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Singapore Regulator Alleges Fake Lab Report Used on Facebook Page

Posted 09 January 2015 | By Michael Mezher 

Singapore Regulator Alleges Fake Lab Report Used on Facebook Page

Singapore’s healthcare product regulator, the Health Sciences Authority (HSA), is alleging that a Malaysian dietary supplement company used falsified lab reports when promoting one of its products on its Facebook page and blog.

A Warning on Facebook

The company, Champion Club International Sdn Bhd, was warned about the Facebook post by HSA in a 23 December 2014 update on the regulator's website.

The update clarifies that the product in question, known as "E250," is not sold in Singapore and that no adverse events related to the product have been reported in the country. HSA states in the letter that the agency’s legal department has sent notice to Champion Club requesting that the company take down the allegedly fake lab reports.

The document also declares that, “HSA takes a serious view of any act of forgery,” and warns that, “Companies are strictly not allowed to reproduce testing certificates issued by HSA or carry HSA’s name on its product as an endorsement of their product’s safety.” Indeed, the lab report in question clearly states, “This report is not to be used for advertising purposes.”

”E250” can be found at a number of online storefronts for RM 160.00, or approximately $45 USD. Posts about ”E250” make a number of health claims related to the supplement including its ability to eliminate fatigue, promote regeneration, lower blood pressure and enhance male sexual performance.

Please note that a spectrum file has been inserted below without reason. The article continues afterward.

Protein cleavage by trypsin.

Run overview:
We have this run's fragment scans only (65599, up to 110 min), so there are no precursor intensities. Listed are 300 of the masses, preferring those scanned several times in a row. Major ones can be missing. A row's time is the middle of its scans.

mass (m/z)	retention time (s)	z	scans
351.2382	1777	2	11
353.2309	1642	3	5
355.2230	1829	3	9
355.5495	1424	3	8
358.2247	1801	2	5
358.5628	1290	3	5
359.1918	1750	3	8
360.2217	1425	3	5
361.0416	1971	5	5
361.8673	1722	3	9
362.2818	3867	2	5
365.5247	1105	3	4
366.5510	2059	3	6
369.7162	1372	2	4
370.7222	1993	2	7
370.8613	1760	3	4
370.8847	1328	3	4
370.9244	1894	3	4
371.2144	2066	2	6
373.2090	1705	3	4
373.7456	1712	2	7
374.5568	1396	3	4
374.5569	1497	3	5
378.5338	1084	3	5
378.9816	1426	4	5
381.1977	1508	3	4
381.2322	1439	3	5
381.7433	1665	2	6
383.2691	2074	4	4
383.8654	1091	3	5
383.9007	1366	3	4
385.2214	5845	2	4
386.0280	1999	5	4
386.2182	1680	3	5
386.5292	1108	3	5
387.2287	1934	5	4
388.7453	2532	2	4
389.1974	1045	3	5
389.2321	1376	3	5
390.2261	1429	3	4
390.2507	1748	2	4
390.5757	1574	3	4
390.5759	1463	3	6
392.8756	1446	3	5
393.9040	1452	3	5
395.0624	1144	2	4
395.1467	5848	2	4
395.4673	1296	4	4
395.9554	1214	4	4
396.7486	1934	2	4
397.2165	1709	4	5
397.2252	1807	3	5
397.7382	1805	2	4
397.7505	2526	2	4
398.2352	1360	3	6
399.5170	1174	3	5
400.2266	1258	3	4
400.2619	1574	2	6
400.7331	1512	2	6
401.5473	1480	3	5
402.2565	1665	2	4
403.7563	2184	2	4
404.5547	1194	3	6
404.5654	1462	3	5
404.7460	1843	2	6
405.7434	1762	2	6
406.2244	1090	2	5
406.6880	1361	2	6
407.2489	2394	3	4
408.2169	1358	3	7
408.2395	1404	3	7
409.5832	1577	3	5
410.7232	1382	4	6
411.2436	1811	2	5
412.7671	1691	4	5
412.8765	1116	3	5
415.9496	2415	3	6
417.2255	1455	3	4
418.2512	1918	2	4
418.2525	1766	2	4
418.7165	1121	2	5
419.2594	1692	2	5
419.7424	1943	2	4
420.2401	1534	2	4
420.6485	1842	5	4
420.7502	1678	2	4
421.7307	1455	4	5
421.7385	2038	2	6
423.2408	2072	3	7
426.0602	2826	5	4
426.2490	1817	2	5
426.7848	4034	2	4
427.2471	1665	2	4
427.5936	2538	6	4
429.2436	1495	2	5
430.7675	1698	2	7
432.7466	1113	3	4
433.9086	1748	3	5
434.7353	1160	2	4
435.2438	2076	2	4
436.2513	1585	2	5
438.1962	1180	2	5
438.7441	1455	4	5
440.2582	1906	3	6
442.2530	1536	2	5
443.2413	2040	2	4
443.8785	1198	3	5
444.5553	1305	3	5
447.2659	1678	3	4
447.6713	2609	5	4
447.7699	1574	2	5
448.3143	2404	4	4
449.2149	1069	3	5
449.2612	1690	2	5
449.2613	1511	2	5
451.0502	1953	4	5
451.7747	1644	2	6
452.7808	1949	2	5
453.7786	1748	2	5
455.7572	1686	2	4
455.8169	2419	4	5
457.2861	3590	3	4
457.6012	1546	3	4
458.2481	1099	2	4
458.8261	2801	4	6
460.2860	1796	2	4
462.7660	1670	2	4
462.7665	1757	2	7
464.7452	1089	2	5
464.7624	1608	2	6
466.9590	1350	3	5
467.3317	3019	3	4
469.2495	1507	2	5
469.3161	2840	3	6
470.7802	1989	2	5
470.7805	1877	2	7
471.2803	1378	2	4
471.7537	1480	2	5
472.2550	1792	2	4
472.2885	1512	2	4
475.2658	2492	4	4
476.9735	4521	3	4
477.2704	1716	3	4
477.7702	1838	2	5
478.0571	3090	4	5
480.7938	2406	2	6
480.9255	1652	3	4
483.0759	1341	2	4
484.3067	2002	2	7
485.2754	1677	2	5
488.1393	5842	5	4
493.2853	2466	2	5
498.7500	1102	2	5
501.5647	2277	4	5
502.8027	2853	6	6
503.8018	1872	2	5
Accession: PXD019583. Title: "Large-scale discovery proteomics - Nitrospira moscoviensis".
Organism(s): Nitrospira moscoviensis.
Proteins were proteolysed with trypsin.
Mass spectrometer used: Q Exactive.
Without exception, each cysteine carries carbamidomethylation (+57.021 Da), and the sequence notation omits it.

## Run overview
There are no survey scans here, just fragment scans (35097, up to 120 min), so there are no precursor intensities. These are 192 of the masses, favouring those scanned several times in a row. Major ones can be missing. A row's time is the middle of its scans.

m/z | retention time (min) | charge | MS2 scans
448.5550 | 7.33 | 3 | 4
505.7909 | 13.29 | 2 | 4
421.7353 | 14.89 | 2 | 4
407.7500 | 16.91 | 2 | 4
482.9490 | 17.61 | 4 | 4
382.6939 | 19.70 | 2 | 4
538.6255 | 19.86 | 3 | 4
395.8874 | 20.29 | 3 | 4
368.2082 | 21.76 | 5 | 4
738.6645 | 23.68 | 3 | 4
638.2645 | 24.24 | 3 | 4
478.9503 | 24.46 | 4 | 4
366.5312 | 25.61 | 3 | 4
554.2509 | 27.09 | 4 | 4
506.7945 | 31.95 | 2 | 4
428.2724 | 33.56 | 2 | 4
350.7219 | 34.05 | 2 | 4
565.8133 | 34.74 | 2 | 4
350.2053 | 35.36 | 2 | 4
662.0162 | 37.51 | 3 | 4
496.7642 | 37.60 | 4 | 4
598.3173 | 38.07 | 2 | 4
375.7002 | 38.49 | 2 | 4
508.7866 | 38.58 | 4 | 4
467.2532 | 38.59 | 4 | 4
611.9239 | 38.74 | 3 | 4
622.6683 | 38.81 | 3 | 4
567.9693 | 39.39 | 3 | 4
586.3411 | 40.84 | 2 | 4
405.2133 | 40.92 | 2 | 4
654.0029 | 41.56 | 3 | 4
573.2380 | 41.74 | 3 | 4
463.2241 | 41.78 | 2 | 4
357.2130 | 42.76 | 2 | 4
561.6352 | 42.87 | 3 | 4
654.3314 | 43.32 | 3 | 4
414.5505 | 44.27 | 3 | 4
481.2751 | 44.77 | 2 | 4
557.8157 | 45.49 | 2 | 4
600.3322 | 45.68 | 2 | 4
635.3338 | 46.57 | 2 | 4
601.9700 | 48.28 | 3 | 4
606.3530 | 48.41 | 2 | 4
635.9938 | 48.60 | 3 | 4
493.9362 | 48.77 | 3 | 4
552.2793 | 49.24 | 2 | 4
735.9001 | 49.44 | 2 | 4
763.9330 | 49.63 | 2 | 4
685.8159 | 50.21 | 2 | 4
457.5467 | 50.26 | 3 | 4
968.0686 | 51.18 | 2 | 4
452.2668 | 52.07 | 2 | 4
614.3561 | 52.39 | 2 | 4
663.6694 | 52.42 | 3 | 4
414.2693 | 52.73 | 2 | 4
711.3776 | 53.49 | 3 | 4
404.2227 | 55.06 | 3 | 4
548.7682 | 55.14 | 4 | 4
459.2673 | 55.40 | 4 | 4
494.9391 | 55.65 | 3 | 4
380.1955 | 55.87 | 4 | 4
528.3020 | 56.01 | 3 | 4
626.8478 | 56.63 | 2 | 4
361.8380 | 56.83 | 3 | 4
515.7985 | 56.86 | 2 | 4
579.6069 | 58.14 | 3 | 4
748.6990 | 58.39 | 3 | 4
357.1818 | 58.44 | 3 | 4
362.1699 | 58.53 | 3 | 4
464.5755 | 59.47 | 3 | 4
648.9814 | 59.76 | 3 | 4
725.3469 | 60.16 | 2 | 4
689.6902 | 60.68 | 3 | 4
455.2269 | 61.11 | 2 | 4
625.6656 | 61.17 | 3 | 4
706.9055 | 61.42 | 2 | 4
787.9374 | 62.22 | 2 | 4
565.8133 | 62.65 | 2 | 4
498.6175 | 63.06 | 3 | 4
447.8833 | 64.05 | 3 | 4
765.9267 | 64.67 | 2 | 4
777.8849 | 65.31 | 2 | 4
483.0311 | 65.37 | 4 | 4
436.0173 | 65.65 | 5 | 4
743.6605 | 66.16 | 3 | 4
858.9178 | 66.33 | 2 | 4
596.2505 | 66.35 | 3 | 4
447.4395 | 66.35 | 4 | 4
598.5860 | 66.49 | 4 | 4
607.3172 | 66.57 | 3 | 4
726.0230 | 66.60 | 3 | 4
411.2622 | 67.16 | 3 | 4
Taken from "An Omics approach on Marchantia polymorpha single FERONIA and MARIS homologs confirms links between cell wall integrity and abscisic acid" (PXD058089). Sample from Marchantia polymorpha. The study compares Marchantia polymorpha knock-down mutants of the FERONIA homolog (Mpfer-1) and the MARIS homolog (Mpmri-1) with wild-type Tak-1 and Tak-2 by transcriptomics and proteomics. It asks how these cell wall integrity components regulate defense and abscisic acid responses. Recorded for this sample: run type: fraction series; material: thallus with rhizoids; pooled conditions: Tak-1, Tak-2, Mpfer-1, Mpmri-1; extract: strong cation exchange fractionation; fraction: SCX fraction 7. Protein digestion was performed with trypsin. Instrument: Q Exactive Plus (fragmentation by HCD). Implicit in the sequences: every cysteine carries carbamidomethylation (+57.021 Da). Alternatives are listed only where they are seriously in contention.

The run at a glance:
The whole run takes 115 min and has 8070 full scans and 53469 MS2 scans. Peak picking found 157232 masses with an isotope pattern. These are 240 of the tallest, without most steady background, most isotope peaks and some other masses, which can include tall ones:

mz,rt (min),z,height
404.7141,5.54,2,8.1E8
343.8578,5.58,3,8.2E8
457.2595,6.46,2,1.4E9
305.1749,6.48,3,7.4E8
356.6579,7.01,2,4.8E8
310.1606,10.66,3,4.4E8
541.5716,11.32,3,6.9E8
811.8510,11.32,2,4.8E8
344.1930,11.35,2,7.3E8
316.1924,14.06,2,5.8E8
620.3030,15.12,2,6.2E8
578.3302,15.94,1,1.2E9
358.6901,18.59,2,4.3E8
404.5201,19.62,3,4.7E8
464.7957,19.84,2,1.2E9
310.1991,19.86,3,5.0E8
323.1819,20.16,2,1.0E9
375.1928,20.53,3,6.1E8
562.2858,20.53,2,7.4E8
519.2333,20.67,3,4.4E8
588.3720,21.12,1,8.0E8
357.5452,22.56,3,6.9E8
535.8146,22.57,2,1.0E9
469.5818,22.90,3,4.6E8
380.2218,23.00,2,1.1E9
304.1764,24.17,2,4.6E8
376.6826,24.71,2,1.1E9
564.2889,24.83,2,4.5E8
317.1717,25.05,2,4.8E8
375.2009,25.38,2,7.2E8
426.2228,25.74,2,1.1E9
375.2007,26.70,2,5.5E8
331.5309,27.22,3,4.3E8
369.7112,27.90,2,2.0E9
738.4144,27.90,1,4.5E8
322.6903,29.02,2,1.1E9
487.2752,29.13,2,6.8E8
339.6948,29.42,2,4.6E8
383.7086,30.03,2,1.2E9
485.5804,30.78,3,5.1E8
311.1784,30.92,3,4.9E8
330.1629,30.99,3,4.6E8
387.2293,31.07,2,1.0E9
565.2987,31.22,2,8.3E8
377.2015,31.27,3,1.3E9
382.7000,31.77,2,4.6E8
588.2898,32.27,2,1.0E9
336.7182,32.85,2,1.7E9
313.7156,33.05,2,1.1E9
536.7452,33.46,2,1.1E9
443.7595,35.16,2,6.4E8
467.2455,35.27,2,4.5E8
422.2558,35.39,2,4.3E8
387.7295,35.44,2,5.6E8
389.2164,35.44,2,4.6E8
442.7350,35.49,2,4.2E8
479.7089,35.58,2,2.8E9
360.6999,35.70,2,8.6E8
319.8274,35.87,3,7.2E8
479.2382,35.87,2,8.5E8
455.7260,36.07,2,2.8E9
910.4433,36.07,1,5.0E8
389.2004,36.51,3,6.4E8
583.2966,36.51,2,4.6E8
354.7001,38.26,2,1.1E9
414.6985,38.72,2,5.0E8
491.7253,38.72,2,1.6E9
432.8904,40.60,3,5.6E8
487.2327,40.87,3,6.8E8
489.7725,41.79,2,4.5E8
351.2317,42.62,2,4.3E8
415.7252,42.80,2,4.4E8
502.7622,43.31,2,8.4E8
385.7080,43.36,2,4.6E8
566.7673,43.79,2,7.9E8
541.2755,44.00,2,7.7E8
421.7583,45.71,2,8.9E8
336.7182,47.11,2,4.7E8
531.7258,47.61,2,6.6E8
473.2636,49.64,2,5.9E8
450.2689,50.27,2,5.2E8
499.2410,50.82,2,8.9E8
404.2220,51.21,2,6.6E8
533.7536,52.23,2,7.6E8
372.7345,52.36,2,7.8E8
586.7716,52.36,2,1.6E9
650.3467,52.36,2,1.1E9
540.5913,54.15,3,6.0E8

HSA did not provide any links to the Facebook page or blog cited in the update. While links to the page or the product in question can no longer be found on Champion Club’s website, posts about ”E250” can still be found elsewhere on the Internet (though are unverifiable by Focus).

Social Media Surveillance

While the primary issue facing HSA in this case is whether falsified lab reports bearing HSA’s name were used, the location of the reports in question shows that the regulator is conscious of how social media may be used in the promotion of regulated products.

This is not the first time a regulatory authority has gone after a company over claims made on social media. In March 2014, the US Food and Drug Administration (FDA) issued an Untitled Letter to a company for statements made on its Facebook page that left out risk information and contraindications for one of its products. In December 2012, FDA issued a warning to supplement marketer AMARC Enterprises which cited the company “liking” testimonials made on its Facebook page as an endorsement of unapproved claims.

Regulators are not just looking at social media as a source for compliance issues related to advertising and promotion. In February 2014, FDA posted a request for proposals to help the agency with social media surveillance for the purpose of “early detection of adverse events and food-borne illness”.

Guidance Documents

A number of regulatory authorities specifically mention social media (including Facebook and Twitter) in their guidance documents. FDA released several draft guidance documents in 2014 that addressed topics such as character space limitations and correcting third-party misinformation about a company’s products.

Singapore’s HSA mentions social media platforms in its Explanatory Guidance to the Health Product (Advertisements of Therapeutic Products) Regulations 2015, noting that “Facebook and Blogs are considered as [an] Internet medium” and “will be subject to all requirements in the [Health Products Act] and the Regulations.”

Additionally, the UK’s Medicines and Healthcare Products Regulatory Agency’s (MHRA) The Blue Guidecontains a section in Appendix 6 on use of social media which discusses some ways in which companies can or cannot mention prescription medicines using social media.


HSA Warning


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